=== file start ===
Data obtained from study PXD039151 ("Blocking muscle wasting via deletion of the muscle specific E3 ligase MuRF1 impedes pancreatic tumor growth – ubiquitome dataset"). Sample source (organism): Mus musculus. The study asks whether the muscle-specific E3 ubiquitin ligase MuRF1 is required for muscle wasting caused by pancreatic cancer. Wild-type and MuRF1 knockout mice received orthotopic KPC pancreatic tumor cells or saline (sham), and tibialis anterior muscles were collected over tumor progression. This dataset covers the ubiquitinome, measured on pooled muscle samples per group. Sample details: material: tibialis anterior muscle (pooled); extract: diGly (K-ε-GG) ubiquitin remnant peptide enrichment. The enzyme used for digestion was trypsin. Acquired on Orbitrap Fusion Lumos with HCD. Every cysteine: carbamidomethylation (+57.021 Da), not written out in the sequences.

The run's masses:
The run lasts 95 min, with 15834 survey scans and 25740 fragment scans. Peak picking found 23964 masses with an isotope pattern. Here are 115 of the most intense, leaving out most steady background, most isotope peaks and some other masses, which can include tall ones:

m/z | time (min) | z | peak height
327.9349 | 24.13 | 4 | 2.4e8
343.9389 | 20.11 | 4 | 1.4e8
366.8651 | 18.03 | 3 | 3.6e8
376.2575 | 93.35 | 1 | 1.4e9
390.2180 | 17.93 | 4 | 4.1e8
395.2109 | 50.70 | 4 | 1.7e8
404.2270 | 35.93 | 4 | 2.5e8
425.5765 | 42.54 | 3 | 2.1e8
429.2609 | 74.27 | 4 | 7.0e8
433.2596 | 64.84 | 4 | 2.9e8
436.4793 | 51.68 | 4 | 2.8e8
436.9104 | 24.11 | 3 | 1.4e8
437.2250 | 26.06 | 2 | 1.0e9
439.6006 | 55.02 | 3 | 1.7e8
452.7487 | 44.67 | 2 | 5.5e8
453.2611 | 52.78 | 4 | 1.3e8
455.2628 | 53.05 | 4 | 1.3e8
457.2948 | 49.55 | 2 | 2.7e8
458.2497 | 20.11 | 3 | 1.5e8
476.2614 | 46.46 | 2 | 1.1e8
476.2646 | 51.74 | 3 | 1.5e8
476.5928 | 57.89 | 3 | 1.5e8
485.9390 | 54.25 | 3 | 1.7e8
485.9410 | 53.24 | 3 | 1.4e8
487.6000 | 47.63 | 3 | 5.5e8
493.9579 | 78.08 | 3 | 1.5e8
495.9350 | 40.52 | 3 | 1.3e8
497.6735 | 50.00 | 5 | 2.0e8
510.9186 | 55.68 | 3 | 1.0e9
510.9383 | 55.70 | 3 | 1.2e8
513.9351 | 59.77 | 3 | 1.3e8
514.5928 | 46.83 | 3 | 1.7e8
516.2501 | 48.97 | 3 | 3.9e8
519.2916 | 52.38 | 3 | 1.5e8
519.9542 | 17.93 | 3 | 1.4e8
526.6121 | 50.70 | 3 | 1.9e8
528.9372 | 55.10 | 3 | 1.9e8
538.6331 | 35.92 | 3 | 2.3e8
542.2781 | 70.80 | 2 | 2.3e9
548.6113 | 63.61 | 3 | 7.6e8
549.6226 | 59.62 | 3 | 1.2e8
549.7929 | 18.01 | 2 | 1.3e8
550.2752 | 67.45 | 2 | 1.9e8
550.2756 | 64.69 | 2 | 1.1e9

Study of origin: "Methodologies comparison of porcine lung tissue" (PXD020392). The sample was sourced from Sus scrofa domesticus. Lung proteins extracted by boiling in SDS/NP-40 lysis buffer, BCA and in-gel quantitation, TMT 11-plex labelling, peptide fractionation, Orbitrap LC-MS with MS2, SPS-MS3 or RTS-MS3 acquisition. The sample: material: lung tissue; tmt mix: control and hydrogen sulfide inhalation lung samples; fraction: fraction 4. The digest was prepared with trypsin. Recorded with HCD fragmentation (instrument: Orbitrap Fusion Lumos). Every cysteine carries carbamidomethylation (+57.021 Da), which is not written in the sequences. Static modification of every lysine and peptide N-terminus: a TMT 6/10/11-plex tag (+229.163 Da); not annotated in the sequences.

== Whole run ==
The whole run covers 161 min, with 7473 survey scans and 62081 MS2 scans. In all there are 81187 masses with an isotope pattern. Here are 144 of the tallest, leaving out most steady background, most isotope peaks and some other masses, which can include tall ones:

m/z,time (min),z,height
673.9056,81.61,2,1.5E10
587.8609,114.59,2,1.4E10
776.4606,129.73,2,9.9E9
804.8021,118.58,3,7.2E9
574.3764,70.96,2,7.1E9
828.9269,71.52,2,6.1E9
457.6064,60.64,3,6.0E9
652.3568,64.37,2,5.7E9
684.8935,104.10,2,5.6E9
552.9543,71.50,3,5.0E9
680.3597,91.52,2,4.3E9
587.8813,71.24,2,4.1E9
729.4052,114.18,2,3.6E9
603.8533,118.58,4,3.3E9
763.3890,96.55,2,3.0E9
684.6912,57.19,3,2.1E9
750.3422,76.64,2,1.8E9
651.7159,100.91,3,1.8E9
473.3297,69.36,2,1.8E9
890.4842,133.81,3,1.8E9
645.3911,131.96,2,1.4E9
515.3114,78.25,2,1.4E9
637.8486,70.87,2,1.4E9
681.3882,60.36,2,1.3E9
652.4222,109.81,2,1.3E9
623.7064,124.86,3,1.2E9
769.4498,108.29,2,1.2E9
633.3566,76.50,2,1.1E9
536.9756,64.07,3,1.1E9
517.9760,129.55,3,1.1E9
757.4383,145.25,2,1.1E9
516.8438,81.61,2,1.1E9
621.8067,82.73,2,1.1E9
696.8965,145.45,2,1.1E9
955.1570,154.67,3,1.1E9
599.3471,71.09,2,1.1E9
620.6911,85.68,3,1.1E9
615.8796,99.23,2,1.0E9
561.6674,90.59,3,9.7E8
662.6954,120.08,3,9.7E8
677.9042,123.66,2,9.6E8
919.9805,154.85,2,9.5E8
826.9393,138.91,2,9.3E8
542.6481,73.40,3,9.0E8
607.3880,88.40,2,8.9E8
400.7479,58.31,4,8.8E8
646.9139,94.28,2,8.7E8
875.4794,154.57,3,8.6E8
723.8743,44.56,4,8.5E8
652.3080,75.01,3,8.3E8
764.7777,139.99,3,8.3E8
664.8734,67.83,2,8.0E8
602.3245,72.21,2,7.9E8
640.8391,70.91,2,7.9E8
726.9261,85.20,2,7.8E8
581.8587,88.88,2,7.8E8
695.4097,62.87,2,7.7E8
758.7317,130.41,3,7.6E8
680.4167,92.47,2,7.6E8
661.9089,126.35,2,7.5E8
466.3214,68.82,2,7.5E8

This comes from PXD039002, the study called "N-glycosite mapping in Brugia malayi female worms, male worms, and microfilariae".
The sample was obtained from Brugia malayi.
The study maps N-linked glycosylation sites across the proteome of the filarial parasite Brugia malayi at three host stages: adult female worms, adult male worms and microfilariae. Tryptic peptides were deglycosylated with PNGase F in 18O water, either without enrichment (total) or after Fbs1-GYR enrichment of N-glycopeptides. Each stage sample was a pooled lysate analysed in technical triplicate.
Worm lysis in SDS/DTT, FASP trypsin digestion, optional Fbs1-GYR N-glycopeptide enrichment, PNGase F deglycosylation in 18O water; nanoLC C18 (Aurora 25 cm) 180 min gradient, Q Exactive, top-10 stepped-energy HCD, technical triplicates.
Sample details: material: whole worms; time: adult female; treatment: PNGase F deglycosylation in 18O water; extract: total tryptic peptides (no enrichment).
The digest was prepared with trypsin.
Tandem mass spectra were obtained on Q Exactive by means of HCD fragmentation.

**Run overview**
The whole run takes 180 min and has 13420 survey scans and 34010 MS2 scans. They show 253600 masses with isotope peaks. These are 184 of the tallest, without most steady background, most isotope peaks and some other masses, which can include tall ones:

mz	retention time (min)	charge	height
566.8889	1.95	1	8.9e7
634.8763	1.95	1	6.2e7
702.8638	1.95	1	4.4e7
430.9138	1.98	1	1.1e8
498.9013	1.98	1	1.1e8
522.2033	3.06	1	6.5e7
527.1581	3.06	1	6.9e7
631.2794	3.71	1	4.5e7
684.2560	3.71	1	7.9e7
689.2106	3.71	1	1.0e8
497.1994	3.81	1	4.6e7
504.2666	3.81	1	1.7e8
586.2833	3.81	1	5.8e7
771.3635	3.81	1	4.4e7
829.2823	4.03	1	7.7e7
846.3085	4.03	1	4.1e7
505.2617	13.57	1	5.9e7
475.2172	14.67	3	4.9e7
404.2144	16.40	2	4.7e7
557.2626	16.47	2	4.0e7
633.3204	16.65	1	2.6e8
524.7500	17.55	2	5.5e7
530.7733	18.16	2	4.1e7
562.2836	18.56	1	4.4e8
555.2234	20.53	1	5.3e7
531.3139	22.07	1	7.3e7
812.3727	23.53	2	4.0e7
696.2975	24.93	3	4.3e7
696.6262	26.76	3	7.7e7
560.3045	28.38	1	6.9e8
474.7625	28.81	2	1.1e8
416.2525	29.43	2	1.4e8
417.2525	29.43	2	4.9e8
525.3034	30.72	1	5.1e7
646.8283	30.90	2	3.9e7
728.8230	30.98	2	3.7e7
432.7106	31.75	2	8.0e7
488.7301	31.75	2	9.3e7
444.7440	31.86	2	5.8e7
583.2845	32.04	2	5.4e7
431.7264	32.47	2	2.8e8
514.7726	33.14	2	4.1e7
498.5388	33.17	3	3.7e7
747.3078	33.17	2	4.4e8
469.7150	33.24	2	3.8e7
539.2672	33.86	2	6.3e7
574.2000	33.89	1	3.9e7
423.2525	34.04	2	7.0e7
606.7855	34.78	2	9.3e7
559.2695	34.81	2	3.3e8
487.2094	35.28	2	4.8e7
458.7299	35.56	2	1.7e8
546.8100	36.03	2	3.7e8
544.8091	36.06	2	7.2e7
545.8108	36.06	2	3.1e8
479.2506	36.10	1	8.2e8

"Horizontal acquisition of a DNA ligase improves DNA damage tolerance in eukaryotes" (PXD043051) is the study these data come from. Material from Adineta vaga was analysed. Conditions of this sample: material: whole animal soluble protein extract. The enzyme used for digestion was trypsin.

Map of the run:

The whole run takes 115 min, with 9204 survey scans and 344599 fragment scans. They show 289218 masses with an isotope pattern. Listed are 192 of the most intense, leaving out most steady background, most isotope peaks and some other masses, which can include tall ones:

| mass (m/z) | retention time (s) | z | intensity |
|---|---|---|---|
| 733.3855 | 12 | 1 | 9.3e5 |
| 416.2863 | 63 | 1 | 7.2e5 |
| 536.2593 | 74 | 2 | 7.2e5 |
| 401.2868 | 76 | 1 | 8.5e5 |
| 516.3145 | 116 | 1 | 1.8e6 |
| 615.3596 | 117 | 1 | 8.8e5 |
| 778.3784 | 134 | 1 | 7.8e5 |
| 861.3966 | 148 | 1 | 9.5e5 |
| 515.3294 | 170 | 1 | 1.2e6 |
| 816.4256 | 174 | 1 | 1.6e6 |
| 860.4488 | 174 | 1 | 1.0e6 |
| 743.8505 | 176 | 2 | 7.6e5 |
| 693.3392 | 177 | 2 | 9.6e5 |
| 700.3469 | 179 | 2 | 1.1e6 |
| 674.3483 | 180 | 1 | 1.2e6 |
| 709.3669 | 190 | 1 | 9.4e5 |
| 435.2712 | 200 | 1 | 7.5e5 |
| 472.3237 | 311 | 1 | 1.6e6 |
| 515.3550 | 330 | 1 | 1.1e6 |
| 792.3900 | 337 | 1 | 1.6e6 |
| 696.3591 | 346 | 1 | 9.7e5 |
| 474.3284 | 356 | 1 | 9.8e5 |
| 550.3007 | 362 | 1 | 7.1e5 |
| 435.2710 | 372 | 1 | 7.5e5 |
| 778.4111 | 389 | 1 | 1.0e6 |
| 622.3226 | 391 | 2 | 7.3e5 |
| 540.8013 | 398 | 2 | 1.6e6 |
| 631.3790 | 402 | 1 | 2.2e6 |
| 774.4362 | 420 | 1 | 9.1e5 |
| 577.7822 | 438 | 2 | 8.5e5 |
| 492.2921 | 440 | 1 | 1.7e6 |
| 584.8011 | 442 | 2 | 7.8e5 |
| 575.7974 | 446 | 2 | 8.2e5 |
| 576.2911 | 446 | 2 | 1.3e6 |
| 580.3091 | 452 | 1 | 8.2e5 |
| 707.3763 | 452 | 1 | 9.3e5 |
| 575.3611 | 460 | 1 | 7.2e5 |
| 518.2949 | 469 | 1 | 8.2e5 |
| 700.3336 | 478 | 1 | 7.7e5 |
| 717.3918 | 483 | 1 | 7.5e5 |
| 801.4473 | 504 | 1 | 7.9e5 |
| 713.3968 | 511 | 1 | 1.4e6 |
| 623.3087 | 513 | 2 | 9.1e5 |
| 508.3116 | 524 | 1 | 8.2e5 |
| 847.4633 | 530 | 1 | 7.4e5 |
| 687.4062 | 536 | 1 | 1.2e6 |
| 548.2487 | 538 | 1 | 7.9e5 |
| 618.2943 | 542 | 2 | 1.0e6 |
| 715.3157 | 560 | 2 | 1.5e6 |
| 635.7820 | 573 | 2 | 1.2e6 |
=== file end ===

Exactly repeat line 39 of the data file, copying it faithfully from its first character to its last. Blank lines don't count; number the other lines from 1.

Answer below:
519.9542 | 17.93 | 3 | 1.4e8